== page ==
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Wilmington has already made 40 arrests of juveniles with handguns in 2020, more than doubling last year's total and showcasing a problem Police Chief Robert Tracy is looking slow down.

Tracy spoke at Tuesday's Wilmington City Council Public Safety Committee meeting about gun violence, but spent much of his time focusing on statistics on his city's youngest residents.

Tracy said 20% of the arrests made in the city involving gun possession were juveniles, and that one, already, had five prior arrests.

"I spoke about the concerns that I had with young people that have guns that are emboldened and not afraid to use them. I talked about how many we re-arrest yet they continue to get back out. And when they get out, we're doing them a disservice because they've already pulled the trigger once or they are carrying a firearm. They are also going to be a victim of firearm violence. If we don't get them the help that they need to figure out what is going on in their life, to rehabilitate them to get them ready to go out, we're going to continue to have this problem."

Tracy pointed to the work of former WPD Chief Bobby Cummings, who is overseeing the Youth in Group Violence Intervention Program as part of the National Network of Safe Communities.

"We started seeing the juvenile violence on an uptick at the beginning of the year and that went up exponentially because of the pandemic. We talked about changing a model that started with adults, but now we're looking at juveniles. You can't bring them all into the same room, but you can do custom notifications--the ones that have the highest propensity for violence, and there are some individuals that are in the county who go into the city, and some who go from the city to the county, to do their violence. We have to work well with our state and county partners on real-time intelligence to get ahead of these things, but we're also making visits to their home. We're bringing social services; we're telling them what risk they have, if it's relocation and a danger to their family, is there a service we can get, what can we get, anything we can do with their needs to help them get out of this violence and get the help that they need."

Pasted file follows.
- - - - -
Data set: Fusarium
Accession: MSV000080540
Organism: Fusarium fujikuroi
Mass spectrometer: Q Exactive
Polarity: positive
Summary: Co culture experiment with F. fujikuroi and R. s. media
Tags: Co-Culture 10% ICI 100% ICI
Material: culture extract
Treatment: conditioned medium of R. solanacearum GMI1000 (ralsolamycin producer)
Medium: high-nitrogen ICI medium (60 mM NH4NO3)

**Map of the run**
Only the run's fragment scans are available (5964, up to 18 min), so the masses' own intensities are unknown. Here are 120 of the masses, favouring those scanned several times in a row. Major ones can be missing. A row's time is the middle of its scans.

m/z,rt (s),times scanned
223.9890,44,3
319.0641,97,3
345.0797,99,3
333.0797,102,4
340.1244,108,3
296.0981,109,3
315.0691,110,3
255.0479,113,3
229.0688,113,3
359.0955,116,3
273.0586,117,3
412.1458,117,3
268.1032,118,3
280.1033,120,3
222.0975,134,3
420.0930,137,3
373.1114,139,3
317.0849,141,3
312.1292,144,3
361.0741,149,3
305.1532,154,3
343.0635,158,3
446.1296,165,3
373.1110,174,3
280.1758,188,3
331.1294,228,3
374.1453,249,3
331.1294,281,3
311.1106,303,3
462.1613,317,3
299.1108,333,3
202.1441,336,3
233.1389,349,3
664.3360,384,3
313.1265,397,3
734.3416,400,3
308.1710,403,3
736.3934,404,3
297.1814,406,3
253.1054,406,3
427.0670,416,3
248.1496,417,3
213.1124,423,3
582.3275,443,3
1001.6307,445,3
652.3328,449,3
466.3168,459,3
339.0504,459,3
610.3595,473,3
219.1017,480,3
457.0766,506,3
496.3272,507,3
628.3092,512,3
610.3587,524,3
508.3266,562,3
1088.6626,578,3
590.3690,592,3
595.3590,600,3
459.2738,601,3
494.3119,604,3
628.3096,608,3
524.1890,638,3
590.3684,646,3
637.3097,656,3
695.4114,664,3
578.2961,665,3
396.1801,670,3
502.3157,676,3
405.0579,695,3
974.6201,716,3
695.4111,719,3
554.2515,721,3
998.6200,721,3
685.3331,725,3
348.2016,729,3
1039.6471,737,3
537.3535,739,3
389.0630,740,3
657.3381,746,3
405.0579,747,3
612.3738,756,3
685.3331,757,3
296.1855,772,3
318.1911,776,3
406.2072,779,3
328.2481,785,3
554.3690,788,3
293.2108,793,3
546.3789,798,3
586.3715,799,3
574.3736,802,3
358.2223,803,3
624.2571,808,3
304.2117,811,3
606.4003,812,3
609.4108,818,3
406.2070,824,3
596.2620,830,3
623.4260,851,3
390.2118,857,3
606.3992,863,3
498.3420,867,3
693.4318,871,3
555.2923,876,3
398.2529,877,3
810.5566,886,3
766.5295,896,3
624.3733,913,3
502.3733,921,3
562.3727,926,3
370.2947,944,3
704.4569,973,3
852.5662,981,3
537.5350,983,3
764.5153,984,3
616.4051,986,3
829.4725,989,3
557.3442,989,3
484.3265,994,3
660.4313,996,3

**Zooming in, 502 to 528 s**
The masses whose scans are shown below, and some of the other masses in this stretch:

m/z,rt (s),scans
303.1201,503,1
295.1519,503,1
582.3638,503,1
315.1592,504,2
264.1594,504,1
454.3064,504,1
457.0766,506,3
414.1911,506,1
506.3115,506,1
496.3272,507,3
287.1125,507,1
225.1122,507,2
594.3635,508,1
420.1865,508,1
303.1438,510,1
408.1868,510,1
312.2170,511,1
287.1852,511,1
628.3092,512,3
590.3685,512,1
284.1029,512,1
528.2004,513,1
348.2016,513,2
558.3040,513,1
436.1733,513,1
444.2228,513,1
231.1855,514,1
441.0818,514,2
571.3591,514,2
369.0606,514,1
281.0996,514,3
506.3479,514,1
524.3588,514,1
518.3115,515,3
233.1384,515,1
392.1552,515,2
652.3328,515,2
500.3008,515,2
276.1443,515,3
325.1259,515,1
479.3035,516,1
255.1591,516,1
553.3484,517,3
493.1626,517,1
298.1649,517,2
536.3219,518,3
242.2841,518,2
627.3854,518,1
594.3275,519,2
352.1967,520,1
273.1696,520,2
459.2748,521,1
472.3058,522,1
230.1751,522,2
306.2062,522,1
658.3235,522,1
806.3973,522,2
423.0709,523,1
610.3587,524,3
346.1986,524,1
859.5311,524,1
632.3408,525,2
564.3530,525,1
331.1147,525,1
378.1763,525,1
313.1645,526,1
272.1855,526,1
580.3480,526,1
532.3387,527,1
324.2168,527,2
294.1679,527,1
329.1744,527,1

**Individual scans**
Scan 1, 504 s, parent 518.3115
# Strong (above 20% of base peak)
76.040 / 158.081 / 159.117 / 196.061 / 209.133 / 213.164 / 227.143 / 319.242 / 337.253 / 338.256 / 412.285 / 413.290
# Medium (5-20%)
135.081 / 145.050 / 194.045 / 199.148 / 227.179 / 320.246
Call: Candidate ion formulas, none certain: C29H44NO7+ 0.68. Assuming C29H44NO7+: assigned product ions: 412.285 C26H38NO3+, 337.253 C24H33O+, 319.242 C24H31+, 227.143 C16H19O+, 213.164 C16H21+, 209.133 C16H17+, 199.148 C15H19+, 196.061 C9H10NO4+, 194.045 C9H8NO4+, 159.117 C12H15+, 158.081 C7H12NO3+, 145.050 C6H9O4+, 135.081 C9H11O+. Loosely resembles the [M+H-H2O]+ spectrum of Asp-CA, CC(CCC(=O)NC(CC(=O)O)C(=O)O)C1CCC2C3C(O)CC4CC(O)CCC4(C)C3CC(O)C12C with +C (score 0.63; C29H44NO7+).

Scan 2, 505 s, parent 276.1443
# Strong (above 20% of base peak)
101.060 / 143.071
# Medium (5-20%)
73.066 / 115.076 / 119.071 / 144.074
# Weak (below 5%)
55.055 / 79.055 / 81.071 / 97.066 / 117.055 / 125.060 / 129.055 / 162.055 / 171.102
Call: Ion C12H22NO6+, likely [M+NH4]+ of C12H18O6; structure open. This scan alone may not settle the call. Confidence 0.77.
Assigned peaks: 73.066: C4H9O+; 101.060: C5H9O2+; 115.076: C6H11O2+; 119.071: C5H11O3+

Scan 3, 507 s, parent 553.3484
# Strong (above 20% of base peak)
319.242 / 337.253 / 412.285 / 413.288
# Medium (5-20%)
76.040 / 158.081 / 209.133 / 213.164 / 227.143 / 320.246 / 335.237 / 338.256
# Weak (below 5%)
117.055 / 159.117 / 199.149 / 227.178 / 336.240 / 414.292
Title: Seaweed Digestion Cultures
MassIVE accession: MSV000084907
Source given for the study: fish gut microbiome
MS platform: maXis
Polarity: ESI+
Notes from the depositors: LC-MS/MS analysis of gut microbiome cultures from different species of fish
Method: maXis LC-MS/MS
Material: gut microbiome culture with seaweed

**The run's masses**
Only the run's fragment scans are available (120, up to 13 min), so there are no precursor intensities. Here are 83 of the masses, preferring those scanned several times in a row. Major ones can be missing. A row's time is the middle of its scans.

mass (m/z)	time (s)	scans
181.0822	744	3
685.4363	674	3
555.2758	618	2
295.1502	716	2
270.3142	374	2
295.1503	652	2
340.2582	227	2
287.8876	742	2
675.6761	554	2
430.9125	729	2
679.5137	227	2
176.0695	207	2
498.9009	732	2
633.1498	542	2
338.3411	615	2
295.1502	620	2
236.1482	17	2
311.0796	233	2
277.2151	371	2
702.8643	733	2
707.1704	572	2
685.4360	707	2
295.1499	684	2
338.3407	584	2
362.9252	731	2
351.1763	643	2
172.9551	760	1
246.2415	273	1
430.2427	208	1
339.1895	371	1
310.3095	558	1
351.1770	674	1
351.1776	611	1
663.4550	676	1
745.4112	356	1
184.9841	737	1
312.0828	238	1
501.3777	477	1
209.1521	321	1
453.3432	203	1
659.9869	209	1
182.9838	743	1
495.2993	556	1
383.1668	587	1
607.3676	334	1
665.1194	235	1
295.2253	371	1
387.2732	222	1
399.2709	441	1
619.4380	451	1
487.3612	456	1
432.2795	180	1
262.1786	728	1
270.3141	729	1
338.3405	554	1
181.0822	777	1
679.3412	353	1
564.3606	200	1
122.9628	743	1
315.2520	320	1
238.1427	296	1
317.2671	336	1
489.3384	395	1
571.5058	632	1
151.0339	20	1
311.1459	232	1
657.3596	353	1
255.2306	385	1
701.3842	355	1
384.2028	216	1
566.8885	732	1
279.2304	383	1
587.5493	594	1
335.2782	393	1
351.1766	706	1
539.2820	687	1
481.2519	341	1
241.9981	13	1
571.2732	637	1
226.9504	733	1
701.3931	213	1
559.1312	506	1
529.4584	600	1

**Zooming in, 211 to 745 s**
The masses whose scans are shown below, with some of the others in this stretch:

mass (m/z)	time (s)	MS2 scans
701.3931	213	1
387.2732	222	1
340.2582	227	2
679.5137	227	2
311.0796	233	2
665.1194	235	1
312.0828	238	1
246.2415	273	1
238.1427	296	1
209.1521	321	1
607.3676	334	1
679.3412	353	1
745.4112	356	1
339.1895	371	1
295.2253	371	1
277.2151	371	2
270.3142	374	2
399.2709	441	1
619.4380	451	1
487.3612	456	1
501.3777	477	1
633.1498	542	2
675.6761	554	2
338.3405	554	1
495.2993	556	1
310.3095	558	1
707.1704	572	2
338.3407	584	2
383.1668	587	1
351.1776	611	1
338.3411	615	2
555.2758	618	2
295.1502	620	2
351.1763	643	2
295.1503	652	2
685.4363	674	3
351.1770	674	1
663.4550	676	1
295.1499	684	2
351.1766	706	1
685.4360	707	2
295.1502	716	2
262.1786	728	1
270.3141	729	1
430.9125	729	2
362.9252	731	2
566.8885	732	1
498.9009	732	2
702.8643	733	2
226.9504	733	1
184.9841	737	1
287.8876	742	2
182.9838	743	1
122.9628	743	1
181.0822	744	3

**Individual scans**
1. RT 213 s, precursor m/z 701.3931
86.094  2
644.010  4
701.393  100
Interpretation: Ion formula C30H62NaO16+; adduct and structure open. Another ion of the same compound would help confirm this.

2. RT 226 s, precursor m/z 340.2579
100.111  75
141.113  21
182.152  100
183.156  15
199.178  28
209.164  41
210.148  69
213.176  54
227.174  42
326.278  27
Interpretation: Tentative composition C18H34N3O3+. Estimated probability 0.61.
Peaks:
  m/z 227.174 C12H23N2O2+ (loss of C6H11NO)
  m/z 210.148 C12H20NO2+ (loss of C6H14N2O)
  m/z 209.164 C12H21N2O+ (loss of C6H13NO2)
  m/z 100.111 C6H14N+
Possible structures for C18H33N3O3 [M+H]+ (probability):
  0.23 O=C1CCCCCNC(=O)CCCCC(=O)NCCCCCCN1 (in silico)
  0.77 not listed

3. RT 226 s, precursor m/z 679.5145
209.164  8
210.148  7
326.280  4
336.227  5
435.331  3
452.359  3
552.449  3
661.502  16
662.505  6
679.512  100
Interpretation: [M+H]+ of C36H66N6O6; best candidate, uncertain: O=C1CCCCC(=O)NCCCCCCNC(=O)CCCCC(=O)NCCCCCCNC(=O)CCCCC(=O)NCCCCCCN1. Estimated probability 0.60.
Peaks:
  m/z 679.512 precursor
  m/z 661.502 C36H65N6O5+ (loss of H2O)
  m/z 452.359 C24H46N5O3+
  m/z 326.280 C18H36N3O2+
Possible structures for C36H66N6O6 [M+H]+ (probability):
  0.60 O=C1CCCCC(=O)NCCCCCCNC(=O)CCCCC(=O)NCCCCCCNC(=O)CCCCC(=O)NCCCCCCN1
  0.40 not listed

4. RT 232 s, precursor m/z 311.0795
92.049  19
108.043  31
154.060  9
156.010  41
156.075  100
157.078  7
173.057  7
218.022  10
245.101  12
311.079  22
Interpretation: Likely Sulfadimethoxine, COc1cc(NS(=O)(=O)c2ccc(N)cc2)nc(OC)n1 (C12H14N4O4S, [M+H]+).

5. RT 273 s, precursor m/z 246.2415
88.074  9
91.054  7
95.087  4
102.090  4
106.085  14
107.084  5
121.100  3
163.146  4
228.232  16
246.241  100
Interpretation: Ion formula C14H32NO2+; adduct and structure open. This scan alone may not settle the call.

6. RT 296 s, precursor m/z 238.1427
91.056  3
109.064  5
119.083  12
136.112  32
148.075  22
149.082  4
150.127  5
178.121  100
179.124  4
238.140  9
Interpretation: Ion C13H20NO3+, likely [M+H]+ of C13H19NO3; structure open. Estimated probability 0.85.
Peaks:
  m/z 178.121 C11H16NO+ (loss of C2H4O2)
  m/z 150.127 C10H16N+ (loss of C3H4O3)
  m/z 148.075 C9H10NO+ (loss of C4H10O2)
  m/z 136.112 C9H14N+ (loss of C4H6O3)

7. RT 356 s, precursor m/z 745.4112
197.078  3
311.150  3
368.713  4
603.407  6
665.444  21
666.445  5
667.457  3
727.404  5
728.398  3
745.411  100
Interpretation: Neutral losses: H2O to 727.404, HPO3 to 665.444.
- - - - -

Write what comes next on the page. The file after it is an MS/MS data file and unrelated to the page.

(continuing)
Tracy emphasized that the "emboldened" gun use has come, sometimes with no regard for law officers already being in the area.

"I've been out there this summer, where I was dealing with one place where there was shots fired with a large crowd, and only a half block away, direct in my line of sight, someone started firing a gun with four to five police officers on the street. There is a boldness, that is a key word."

Tracy reported as of Sunday night there had been 104 shootings in the city. It's unclear whether that figure includes a double-shooting reported about an hour after the meeting concluded, and 22 murders. At this point last year, Wilmington had 15 murders.  The current murder total is the highest to date since 2017 when the city saw 25 murders by mid-September.

The shooting count is also at a year-to-date, three-year high, going back to 126 by this point in 2017. Last year, Wilmington had 61 murders, while in 2018 it was 53 murders at this benchmark.